I read a poem once where the gist was that it’s the “small” things that will drive men to terrible acts. It’s not man’s inhumanity to man or the death of a loved one or economic ruin. It’s breaking a shoestring that will lead man to murder. It’s missing a freeway exit that will make man contemplate a potential massacre of his family. It’s the low murmur of pigeons on a man’s roof that will drive him to suicide.
And it’s the way a man prepared his Big Boy hamburger one afternoon in Roseville that proved to me that a poem can be more than the fluffy nonsense of the overly sensitive.
“I would like my burger without lettuce, please. And can you put it on a separate plate? I don’t want my burger on the same plate as my fries. And can we get more seasoning salt? Our seasoning salt seems to be out? Oh! No ice in the Coke, please,” ordered the soft-spoken fellow in front of me.
Actually, there was a lot that was “soft” about 42-year-old Ned Grapple, as we’ll call him, from Sterling Heights. From his curly brown hair to his wire-rim glasses, from his corduroy pants to the well-worn flannel shirt covering his narrow shoulders, Ned exuded a vague “pleasantness.” His smile was thin-lipped and dull.
His demands were so quietly emitted, with his hands delicately holding the menu, that I began to feel uncomfortable. His demeanor was robotically sociable. He had no jagged edges. And those hands, with those long, delicate, perfectly proportioned fingers … those hands terrified me.
Terror isn’t what one normally feels in a Big Boy restaurant. Everything they do here is to discourage terror. There is the fake hominess of the fake (or are they real?) plants, the woody veneer of the booths, the warm light glowing from the soup and salad bar. The customers are grandmas and kids in highchairs and women in business attire. Not a raving lunatic in the bunch. Yet I was terribly fearful. I usually am when I’m not supposed to be. The wiring got fried during gestation, I think. Soothing things make me nervous. A massage makes me jumpy, hot cocoa gives me the willies.
And Ned completely unnerved me.
He didn’t tap his fingers on the table, he didn’t twist the paper from the straw into little balls. He just sat there. Making pleasant conversation.
Ned’s burger was delivered with a rat-a-tat of “Let me know if I can get you anything else, OK? My name is Lisa.” Lisa was busy, and I don’t think she wanted to hear any more of Ned’s bullshit about his burger or his Coke or how many plates he needed. She was letting us know we were on our own.
Ned removed the top bun of his double-decker. He looked and slowly nodded.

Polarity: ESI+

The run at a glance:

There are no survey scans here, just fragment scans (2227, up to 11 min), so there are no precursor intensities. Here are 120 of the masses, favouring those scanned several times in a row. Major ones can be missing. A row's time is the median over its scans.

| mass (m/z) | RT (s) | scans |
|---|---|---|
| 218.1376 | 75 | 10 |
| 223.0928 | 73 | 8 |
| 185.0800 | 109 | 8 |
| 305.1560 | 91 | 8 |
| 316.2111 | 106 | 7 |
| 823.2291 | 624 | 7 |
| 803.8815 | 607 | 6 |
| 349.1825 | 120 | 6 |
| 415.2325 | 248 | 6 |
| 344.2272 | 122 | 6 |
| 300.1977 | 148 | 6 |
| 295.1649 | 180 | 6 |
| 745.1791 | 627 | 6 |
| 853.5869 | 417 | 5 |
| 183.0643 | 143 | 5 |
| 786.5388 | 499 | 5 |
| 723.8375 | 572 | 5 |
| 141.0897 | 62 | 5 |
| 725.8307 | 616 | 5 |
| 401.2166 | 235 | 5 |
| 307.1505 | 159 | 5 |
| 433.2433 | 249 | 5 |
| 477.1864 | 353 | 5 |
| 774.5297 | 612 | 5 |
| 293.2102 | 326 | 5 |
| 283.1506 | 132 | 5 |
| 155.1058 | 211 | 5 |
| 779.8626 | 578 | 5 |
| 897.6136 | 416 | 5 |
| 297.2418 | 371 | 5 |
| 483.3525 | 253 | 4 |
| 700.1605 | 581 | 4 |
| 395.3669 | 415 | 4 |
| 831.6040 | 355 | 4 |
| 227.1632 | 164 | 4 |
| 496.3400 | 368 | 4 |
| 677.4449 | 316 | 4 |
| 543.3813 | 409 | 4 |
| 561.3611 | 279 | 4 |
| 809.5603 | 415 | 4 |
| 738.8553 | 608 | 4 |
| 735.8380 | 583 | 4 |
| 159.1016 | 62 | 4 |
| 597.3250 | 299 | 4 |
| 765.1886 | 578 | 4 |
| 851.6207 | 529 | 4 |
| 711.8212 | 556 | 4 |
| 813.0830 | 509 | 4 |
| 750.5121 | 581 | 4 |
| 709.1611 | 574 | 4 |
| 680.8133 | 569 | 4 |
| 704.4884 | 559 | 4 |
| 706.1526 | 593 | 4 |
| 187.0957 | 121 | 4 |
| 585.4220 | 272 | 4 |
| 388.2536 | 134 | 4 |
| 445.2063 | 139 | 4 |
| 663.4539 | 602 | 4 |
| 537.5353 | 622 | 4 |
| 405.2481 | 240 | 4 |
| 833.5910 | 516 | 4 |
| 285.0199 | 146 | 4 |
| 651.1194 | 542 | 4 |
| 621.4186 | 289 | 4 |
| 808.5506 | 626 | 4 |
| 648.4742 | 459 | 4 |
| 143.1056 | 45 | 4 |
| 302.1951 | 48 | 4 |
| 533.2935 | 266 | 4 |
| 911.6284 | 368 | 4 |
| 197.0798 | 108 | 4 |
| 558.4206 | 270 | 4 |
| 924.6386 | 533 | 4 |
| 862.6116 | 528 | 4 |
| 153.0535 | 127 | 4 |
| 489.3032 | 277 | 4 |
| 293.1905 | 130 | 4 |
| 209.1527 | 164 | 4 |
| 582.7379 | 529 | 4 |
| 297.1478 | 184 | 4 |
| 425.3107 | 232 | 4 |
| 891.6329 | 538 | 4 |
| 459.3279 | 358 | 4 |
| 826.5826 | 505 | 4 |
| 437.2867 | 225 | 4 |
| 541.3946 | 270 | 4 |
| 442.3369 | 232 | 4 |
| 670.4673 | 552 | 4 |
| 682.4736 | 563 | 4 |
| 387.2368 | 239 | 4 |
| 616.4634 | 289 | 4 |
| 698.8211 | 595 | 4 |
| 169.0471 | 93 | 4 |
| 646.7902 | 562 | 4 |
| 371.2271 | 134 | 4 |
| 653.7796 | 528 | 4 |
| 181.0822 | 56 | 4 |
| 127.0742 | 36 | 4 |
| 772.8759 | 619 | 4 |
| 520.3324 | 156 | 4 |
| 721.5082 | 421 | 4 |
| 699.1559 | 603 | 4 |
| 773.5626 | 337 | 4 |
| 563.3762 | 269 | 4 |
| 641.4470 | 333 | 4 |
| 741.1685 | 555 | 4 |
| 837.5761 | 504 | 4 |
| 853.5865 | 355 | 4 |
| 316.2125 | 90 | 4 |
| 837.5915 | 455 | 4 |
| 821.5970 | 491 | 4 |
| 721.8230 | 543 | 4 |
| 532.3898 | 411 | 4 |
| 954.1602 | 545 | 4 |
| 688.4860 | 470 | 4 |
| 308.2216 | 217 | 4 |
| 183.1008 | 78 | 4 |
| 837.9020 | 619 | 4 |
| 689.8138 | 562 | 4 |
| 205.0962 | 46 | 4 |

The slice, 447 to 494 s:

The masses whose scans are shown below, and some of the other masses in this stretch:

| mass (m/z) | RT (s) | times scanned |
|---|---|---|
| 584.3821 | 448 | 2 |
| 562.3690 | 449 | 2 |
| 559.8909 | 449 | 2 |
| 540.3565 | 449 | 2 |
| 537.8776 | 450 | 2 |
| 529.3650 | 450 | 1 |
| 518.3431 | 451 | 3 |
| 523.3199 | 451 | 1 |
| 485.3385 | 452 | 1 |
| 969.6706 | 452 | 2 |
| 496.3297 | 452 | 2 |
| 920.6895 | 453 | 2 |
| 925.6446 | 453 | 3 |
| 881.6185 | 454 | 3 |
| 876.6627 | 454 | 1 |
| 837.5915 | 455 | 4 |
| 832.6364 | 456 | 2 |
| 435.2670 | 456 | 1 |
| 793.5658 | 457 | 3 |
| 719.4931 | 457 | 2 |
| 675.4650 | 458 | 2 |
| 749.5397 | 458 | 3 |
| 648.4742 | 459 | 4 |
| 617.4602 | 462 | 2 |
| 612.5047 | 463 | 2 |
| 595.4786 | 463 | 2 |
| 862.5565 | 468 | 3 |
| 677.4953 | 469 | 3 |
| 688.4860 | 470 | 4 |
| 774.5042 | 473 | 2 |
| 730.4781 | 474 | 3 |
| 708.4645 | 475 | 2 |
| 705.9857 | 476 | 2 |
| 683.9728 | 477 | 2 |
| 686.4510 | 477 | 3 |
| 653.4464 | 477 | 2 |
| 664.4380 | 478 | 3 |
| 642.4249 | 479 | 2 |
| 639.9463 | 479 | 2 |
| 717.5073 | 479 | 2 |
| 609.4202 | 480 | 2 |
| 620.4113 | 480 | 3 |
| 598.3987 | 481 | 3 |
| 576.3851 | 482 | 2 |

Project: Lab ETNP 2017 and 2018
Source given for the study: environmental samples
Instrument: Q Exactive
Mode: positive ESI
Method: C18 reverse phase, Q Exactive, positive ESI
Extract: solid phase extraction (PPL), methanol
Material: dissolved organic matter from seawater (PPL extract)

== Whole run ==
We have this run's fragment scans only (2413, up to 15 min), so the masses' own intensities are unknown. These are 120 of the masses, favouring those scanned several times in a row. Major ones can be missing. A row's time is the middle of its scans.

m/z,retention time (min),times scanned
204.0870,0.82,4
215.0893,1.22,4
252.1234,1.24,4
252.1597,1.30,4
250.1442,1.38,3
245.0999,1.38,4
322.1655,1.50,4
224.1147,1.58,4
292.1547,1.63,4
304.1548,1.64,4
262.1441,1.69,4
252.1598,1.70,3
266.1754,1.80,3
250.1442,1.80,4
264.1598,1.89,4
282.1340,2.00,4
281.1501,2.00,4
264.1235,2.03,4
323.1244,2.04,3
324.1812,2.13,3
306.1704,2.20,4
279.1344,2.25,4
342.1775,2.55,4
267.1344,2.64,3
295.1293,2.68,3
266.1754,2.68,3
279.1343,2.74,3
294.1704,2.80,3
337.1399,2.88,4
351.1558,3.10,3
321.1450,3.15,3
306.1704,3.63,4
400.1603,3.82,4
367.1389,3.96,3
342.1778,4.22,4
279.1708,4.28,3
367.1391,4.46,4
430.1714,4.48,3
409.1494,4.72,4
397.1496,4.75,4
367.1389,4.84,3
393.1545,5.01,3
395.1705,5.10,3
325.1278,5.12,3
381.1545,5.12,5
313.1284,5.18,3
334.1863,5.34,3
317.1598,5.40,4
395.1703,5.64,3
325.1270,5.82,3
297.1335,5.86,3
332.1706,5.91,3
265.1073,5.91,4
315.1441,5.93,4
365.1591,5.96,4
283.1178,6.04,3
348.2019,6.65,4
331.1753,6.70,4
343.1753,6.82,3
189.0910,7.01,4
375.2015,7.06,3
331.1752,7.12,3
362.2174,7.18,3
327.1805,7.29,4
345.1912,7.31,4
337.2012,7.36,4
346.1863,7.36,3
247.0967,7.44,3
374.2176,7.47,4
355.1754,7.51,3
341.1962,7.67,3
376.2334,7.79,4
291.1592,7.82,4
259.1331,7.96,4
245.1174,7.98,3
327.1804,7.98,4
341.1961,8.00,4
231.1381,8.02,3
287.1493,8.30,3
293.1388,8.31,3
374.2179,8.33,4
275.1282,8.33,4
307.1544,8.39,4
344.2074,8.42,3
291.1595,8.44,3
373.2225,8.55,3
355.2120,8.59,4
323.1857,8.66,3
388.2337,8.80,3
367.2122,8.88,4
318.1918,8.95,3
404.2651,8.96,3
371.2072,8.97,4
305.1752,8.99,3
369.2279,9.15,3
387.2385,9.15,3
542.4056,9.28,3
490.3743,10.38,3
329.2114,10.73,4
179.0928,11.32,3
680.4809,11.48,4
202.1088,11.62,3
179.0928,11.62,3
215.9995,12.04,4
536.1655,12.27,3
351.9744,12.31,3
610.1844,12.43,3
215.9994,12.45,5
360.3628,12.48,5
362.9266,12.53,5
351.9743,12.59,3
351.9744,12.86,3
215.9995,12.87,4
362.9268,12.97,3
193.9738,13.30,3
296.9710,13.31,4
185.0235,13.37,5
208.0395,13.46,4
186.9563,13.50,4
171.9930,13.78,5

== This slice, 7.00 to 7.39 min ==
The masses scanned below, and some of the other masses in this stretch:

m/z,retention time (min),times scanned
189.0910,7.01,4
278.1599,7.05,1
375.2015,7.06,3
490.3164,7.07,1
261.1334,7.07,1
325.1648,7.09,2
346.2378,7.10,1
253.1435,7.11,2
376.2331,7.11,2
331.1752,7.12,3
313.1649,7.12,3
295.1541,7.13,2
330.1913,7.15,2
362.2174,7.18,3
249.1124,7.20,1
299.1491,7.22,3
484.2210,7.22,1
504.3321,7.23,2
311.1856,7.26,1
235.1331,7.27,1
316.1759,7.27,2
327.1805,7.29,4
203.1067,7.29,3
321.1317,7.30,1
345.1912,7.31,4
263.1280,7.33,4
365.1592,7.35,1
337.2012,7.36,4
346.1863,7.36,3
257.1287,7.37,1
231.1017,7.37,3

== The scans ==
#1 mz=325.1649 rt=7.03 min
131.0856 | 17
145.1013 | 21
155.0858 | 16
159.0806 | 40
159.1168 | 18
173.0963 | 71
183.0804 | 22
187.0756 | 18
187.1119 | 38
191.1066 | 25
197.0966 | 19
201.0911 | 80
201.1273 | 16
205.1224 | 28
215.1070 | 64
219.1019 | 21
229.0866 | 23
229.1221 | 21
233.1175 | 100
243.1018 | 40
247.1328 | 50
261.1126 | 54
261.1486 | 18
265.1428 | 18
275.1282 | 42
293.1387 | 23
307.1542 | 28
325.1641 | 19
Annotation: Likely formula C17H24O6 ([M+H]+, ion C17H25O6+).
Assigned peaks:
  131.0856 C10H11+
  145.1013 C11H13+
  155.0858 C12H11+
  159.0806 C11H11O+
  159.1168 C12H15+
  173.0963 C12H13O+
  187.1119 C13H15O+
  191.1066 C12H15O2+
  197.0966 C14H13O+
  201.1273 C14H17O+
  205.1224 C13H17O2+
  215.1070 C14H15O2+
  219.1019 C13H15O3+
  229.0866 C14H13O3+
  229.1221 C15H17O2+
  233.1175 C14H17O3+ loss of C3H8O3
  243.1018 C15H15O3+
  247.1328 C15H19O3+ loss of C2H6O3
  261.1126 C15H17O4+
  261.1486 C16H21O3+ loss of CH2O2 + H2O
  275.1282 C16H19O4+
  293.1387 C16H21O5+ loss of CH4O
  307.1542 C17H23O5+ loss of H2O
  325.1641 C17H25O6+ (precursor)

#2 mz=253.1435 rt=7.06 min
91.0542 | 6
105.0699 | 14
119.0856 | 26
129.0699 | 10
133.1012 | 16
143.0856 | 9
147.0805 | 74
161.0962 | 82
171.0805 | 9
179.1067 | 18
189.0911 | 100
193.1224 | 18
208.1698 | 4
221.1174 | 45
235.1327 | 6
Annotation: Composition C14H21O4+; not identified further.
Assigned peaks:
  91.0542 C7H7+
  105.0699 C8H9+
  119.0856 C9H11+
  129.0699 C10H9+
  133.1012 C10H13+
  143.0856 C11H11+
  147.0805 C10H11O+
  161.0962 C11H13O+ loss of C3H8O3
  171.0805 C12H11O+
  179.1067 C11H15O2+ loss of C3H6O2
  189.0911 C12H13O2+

“A little too much sauce” he muttered and reached for his butter knife. His long brown fingers walked along atop the booth until they bumped into his silverware setup. His eyes never left the burger. He used the knife to slowly push the sauce just to the edge of the burger.
“Why didn’t you just get it without sauce?” I was surprised at how angry this sounded. He seemed surprised. A little hurt, perhaps. With a slightly defensive inflection, he said:
“Because I like a little sauce on it, not too much sauce, but I like a little on it. They always put too much on it.” His eyes were still riveted on the task at hand, the removal of the sauce from the top patty of a Big Boy.
“Why don’t you just order the sauce on the side then? Then you can put on as much as you want? Huh? Doesn’t that sound about right, Ned?” He wasn’t getting the job done with any efficiency. I was half done with my sandwich and he was still plodding along. I wanted to reach across the table and wipe the sauce off with my dirty, oily fingers.
He finally looked up.
“Why does it bother you?” he drawled.
“It does. It bothers me. It bothers me that you’re playing with that thing like you’re icing a fucking birthday cake! Get it over with! Eat it, fer chrissakes. Put the knife down and eat it!”
I wanted to slap his gentle, pleasant face.
“I’m going to eat it when I’m good and ready to eat it. It’s not ready to eat right now. They put too much sauce on it, and I’m taking the excess sauce off. Again, why do you care?” he asked politely.
“Because you’re an idiot, that’s why.” I spit, resurrecting a retort popular with 10 year olds.
“No, I think we know who the idiot is right now” he calmly replied.
It was then that I wanted him dead. It wasn’t a fantasy. I really wanted him dead.
Watching someone remove Big Boy special sauce from their burger inspired me to murder.
But you should have seen it!
He was wrong!
Don’t you understand?
He was doing it all wrong!Dan Demaggio dines with interesting people for Metro Times. E-mail firstname.lastname@example.org